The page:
TITLE

MARGINALIA

AUTHOR(S)
Malcolm Cowley
PUB. DATE
May 1952
SOURCE
New Republic;5/26/52, Vol. 126 Issue 21, p17
SOURCE TYPE
Periodical
DOC. TYPE
Article
ABSTRACT
This article discusses literary trends. In the 1920s the prevailing form of mental disorder, especially among writers and artists, was a schizophrenic withdrawal from reality. The "ivory tower" in which so many artists took refuge was a schizophrenic's paradise. In his study of the symbolist movement, "Axel's Castle," writer Edmund Wilson described this type of artistic conduct as "the way of Axel." In the 1930s the prevailing form of mental disorder was manic-depressive. Instead of withdrawing into themselves like schizophrenics, the manic-depressives are likely to be active and extroverted, at least in the manic phase of the disease. Now in the 1950s the typical psychosis is paranoia, with its systematized delusions of persecution and grandeur, also with its repressed feelings of guilt that are projected on other.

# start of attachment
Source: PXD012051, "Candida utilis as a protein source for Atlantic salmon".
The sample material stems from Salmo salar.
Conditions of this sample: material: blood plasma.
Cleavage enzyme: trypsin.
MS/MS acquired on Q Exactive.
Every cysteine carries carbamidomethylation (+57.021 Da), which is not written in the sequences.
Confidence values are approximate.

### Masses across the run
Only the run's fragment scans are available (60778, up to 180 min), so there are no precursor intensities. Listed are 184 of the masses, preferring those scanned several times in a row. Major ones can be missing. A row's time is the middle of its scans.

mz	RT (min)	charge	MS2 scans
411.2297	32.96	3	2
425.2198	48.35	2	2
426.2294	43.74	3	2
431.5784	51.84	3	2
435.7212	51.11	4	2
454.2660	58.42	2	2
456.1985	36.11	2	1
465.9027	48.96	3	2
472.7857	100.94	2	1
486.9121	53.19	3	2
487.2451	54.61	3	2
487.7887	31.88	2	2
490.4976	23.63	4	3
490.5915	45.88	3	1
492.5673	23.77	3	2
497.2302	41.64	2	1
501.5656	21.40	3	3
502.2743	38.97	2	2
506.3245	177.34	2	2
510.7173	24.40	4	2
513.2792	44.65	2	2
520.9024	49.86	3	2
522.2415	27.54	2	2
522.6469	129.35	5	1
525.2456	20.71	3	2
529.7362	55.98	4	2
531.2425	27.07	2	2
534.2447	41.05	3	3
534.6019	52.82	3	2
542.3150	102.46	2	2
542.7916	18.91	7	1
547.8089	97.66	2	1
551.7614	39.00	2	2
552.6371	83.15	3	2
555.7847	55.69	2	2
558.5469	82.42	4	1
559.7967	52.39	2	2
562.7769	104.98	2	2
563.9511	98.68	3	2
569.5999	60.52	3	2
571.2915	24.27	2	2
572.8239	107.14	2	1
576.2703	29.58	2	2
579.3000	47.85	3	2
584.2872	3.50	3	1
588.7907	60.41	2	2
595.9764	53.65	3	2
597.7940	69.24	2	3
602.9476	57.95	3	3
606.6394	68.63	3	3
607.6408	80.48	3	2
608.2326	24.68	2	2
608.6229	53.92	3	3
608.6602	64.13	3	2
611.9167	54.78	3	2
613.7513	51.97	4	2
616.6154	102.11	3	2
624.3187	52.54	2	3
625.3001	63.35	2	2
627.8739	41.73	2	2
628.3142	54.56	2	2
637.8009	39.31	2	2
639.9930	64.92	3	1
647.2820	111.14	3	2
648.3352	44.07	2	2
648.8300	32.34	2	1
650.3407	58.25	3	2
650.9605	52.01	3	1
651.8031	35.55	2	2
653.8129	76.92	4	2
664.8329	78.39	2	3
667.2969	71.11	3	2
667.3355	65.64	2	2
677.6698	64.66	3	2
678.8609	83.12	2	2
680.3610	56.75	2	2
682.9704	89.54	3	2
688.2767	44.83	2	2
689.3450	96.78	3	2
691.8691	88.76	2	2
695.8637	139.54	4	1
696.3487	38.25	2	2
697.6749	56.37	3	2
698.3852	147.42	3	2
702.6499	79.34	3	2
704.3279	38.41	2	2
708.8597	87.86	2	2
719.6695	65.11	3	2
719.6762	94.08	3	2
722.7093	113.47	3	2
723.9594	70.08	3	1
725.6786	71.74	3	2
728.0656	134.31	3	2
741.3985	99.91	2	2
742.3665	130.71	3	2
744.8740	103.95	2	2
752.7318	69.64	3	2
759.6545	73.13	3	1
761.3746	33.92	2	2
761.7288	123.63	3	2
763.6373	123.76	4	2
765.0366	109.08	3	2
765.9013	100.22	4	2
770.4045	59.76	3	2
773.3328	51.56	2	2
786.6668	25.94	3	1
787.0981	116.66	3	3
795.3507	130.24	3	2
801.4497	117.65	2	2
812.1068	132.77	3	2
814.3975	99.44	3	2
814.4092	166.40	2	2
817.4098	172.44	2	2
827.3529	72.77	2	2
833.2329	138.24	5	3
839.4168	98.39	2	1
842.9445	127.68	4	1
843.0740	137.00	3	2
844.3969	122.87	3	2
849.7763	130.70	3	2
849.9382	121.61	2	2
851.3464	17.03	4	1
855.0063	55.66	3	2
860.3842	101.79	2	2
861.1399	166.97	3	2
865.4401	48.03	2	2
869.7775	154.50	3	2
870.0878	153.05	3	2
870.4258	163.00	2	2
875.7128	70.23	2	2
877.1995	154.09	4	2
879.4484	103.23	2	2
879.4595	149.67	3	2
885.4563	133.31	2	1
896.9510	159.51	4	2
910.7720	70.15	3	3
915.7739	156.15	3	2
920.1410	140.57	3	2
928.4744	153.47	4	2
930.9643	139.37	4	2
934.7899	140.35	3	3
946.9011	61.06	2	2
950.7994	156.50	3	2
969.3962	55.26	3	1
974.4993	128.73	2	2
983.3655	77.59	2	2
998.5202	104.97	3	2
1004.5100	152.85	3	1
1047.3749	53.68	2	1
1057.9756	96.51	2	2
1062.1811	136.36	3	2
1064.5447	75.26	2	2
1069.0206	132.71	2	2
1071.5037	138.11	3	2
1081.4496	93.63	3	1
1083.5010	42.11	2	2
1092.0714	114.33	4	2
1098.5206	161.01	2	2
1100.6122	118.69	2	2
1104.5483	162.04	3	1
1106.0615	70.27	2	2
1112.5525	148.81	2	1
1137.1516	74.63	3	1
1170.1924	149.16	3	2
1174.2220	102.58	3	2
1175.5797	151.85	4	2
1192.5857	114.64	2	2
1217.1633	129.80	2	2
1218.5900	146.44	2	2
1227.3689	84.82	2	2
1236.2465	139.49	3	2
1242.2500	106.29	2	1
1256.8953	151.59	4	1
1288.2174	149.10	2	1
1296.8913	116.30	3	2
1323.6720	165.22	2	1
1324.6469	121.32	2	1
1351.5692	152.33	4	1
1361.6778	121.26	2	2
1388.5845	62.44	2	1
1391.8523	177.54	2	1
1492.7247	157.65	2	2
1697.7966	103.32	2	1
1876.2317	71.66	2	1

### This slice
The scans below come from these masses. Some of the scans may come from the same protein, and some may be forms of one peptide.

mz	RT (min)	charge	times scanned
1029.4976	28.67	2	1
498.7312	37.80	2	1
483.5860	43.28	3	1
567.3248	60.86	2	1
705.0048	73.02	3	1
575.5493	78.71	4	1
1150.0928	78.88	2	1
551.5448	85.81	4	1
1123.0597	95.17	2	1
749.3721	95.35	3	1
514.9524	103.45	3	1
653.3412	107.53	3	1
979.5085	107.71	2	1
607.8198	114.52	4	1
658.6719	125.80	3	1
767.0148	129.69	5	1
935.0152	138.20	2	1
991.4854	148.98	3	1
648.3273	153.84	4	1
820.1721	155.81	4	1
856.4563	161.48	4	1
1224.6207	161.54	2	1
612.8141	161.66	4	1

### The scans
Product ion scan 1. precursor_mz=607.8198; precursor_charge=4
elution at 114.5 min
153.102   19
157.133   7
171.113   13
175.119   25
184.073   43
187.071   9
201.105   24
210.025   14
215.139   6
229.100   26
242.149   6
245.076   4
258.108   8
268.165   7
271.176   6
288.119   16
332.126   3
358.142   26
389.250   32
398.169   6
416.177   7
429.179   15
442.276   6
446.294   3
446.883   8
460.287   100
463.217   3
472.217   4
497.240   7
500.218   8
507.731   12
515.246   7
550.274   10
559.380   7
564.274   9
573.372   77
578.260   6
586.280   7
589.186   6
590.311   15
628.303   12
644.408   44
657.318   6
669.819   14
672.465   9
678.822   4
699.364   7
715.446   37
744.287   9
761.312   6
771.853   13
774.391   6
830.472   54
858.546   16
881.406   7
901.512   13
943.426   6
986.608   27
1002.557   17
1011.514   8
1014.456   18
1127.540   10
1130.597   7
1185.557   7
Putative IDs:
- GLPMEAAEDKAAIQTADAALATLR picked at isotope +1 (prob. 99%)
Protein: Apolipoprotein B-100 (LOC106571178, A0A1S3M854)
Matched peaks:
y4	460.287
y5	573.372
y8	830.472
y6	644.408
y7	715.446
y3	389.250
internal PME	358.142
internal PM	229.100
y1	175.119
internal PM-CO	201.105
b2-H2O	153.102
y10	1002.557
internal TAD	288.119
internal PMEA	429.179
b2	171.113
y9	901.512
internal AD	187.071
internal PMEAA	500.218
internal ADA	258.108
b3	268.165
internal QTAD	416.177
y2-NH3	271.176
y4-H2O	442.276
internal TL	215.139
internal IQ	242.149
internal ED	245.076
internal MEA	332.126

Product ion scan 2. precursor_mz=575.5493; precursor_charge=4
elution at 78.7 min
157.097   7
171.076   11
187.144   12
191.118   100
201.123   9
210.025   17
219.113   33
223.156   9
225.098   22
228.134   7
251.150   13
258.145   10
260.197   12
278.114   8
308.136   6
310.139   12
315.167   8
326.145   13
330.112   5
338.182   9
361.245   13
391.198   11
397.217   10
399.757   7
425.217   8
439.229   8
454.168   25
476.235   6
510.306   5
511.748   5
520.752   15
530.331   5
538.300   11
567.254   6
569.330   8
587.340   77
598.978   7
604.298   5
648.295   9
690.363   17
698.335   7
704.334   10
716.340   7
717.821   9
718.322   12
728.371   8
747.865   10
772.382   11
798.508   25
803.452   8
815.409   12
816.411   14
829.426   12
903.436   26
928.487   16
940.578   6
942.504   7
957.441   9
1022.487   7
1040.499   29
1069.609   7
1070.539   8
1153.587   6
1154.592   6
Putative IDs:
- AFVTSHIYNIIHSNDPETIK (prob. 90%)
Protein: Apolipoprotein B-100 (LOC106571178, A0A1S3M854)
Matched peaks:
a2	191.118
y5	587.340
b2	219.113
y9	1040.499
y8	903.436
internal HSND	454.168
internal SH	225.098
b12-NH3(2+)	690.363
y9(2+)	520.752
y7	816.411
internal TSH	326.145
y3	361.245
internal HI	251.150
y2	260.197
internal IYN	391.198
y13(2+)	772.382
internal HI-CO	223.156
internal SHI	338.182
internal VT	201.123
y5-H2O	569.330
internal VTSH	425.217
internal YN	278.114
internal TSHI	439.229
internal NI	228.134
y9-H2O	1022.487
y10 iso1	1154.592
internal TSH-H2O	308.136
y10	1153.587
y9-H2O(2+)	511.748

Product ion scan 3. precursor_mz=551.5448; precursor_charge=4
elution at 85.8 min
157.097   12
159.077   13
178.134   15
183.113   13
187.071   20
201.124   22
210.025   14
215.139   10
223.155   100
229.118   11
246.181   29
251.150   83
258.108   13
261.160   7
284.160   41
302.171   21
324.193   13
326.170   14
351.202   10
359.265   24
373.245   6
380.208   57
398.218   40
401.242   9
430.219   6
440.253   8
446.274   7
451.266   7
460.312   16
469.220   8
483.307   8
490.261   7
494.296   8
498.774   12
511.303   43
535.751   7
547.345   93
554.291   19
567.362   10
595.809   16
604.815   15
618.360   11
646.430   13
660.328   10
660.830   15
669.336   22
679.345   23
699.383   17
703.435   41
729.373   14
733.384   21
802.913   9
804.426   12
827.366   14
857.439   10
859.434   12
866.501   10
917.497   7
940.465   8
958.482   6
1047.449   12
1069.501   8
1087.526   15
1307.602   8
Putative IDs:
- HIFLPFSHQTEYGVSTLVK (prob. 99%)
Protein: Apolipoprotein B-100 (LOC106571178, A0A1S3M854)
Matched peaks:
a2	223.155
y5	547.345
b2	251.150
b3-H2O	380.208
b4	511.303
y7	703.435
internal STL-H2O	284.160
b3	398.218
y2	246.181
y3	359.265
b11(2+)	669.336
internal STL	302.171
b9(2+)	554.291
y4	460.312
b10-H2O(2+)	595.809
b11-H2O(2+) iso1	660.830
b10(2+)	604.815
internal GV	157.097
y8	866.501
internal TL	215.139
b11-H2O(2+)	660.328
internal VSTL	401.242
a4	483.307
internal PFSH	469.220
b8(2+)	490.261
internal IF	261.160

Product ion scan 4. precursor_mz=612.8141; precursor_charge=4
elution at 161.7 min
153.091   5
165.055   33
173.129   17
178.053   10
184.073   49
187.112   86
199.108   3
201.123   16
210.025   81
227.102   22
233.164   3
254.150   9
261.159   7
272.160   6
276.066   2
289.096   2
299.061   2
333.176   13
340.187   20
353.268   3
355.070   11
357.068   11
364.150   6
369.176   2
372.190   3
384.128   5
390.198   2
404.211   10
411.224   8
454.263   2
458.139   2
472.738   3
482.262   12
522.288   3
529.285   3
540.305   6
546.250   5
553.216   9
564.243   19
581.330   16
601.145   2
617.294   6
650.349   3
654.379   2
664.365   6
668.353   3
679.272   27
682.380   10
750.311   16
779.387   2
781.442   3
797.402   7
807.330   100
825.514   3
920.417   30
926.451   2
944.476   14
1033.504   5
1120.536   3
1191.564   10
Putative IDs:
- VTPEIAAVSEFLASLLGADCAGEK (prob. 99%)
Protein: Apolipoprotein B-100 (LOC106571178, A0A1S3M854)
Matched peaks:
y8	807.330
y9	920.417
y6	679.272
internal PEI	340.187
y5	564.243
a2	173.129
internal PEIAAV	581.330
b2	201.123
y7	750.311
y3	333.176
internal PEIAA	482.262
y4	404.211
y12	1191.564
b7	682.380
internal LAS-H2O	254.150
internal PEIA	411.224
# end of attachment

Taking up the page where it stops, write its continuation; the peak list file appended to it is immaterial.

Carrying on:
ACCESSION #
14458468

 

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